Ozone zonal asymmetry and planetary wave characterization during Antarctic spring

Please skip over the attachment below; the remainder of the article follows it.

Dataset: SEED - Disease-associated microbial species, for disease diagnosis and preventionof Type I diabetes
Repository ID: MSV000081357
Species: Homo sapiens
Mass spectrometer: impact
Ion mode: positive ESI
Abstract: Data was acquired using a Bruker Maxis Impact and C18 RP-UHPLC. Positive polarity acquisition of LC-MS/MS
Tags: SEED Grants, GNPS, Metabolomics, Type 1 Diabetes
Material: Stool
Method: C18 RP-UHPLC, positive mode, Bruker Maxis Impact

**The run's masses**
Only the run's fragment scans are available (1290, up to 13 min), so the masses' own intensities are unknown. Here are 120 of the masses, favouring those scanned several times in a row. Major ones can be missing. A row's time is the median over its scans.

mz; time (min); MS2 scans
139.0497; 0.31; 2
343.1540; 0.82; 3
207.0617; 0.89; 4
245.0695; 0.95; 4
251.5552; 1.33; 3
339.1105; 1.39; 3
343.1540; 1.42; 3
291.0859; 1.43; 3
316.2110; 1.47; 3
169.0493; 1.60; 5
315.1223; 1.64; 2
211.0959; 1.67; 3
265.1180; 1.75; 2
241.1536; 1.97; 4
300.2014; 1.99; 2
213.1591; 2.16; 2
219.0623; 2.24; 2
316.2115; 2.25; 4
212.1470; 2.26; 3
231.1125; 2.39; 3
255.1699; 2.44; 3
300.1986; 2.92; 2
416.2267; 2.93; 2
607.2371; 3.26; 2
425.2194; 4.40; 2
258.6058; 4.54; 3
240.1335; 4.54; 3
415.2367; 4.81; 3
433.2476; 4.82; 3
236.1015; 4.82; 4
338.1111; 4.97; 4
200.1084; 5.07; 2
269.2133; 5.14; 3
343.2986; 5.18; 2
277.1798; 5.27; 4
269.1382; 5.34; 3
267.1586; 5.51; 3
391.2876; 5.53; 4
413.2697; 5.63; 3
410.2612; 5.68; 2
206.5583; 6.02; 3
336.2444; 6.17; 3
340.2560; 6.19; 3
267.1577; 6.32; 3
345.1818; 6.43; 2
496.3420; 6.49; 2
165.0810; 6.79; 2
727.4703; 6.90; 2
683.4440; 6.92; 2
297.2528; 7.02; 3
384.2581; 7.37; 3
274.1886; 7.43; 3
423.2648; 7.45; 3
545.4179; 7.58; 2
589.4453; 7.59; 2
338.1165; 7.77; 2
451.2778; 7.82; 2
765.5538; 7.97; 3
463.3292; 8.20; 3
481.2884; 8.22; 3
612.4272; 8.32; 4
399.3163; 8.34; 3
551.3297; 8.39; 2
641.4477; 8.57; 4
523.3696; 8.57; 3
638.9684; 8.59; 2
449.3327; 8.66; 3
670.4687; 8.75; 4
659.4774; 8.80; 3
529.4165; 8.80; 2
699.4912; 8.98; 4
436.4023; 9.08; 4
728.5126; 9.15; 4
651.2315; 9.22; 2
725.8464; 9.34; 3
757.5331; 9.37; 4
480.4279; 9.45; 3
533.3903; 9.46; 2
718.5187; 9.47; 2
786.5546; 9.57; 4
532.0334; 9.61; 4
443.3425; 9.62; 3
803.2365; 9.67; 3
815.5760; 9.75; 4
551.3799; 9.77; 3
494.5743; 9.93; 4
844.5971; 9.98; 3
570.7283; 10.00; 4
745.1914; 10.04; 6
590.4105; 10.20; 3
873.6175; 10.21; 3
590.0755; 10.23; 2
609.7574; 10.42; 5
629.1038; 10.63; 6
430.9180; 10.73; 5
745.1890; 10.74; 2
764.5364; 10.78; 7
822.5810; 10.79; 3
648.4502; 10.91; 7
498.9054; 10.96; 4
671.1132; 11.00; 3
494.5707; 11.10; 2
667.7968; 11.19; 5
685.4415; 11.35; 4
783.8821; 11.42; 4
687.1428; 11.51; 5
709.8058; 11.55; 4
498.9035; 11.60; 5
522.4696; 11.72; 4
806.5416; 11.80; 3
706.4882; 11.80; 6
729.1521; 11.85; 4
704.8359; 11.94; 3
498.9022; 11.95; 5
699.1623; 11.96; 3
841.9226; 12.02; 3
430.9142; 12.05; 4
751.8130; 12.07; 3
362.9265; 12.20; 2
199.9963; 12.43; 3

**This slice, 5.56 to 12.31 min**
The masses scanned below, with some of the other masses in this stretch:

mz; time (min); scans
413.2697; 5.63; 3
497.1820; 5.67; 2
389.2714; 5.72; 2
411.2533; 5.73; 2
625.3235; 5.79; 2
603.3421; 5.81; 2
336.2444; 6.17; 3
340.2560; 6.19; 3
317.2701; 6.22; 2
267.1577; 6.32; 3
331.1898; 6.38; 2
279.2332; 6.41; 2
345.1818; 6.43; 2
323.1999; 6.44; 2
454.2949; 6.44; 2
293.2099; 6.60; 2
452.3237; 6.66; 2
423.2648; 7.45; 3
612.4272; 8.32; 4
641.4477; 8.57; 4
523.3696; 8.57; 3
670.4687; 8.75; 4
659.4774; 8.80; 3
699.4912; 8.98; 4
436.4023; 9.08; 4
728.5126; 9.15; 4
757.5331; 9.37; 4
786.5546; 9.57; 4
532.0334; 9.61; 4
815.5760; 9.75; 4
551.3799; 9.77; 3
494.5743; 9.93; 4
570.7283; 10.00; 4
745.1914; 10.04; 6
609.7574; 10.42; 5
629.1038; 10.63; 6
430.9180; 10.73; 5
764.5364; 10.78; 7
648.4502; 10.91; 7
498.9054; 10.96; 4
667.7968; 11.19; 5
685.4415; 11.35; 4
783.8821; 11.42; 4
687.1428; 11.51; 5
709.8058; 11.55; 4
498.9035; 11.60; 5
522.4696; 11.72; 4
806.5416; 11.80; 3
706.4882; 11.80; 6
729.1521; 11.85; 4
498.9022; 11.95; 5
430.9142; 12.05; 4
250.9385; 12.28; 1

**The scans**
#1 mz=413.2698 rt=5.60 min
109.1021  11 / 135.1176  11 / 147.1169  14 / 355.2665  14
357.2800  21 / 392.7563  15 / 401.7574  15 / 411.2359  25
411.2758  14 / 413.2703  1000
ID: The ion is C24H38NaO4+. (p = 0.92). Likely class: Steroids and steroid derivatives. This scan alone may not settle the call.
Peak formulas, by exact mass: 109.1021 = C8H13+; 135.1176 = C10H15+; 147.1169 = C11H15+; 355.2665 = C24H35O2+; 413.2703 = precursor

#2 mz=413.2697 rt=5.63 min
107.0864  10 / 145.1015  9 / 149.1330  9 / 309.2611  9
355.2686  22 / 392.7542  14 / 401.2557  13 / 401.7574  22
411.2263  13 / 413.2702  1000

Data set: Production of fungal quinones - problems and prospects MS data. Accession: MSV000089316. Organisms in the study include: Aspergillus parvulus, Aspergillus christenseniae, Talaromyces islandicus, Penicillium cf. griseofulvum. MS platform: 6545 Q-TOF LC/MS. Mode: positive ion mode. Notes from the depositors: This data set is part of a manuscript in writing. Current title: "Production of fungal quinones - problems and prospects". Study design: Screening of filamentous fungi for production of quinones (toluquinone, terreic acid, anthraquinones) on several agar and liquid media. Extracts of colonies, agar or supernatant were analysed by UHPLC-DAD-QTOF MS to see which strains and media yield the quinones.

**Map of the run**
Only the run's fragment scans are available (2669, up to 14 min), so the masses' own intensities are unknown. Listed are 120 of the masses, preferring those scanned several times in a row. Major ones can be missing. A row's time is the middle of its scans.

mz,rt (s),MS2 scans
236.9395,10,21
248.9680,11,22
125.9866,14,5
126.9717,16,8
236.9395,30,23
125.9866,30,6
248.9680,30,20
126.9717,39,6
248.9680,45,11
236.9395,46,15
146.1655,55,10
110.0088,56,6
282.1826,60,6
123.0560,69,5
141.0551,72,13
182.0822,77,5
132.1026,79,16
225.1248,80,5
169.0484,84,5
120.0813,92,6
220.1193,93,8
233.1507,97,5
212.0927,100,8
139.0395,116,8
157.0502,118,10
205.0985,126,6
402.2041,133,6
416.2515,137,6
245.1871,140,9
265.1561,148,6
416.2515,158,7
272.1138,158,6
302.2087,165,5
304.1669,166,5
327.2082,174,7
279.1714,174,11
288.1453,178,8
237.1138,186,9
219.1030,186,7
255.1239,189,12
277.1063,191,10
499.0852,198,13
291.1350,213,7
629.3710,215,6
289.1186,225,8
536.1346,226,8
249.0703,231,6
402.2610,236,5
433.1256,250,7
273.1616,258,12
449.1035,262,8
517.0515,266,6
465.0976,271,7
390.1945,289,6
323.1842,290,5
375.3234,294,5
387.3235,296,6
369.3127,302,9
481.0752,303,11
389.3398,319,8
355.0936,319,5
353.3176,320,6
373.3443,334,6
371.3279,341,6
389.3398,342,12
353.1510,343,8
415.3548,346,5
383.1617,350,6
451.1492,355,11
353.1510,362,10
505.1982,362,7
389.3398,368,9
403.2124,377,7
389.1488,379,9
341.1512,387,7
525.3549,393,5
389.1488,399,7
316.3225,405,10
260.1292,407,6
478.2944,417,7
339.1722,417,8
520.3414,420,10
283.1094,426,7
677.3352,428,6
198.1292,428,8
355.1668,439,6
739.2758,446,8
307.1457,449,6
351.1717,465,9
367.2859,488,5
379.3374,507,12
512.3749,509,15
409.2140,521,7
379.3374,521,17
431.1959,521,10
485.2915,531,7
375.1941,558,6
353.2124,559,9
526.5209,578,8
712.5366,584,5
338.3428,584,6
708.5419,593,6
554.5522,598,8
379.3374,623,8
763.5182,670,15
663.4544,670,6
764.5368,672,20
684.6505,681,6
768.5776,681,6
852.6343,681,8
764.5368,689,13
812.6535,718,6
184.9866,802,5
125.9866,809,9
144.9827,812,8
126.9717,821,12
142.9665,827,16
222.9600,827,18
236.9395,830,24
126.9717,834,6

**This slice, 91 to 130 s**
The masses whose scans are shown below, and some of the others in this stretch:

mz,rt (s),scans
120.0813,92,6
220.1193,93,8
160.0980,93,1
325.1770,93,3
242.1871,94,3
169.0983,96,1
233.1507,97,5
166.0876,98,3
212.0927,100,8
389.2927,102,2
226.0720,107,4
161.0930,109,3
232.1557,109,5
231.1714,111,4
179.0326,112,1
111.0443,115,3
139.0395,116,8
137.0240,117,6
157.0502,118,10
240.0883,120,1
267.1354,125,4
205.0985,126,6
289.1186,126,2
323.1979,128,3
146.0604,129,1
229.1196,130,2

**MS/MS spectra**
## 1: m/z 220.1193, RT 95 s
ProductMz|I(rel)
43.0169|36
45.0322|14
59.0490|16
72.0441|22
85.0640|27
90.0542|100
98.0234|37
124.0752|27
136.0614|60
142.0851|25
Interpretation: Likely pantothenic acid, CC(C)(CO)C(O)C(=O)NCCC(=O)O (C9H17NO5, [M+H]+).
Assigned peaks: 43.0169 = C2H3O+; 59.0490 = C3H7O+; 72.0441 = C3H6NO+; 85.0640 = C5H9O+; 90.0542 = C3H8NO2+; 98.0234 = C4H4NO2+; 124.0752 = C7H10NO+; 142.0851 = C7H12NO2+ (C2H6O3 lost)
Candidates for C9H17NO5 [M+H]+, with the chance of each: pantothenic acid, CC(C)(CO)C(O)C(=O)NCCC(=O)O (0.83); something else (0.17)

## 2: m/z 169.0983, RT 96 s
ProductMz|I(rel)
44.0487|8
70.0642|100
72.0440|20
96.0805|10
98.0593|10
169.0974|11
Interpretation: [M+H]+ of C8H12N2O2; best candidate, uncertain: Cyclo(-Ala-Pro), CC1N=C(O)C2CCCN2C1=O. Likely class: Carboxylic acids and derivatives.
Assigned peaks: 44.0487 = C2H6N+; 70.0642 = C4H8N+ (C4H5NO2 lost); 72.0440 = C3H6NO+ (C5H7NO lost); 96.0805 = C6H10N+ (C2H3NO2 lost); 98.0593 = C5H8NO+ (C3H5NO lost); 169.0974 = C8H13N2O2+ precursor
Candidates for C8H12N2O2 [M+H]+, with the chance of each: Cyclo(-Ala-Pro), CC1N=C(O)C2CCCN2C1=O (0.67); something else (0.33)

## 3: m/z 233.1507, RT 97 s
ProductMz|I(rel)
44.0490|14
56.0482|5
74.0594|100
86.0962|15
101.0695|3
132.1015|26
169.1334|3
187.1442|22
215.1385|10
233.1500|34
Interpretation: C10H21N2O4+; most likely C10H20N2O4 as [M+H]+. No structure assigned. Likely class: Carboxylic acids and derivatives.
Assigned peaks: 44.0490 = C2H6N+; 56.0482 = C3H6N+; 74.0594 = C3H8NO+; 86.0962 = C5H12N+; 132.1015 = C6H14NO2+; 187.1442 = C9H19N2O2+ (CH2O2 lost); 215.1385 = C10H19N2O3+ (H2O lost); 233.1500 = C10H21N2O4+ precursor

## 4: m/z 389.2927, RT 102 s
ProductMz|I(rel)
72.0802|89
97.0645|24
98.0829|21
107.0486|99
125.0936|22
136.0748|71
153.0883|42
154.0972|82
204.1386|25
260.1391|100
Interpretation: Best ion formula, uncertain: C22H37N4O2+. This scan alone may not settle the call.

A large zonal asymmetry of ozone has been observed over Antarctica\nduring winter-spring, when the ozone hole develops. It is caused by a\nplanetary wave-driven displacement of the polar vortex. The total ozone\ndata by OMI (Ozone Monitoring Instrument) and the ozone profiles by MLS\n(Microwave Limb Sounder) and GOMOS (Global Ozone Monitoring by\nOccultation of Stars) were analysed to characterize the ozone zonal\nasymmetry and the wave activity during Antarctic spring. Both total\nozone and profile data have shown a persistent zonal asymmetry over the\nlast years, which is usually observed from September to mid-December.\nThe largest amplitudes of planetary waves at 65A degrees S (the\nperturbations can achieve up to 50% of zonal mean values) is observed\nin October. The wave activity is dominated by the quasi-stationary wave\n1 component, while the wave 2 is mainly an eastward travelling wave.\nWave numbers 1 and 2 generally explain more than the 90% of the ozone\nlongitudinal variations. Both GOMOS and MLS ozone profile data show that\nozone zonal asymmetry covers the whole stratosphere and extends up to\nthe altitudes of 60-65 km. The wave amplitudes in ozone mixing ratio\ndecay with altitude, with maxima (up to 50%) below 30 km.\nThe characterization of the ozone zonal asymmetry has become important\nin the climate research. The inclusion of the polar zonal asymmetry in\nthe climate models is essential for an accurate estimation of the future\ntemperature trends. This information might also be important for\nretrieval algorithms that rely on ozone a priori information.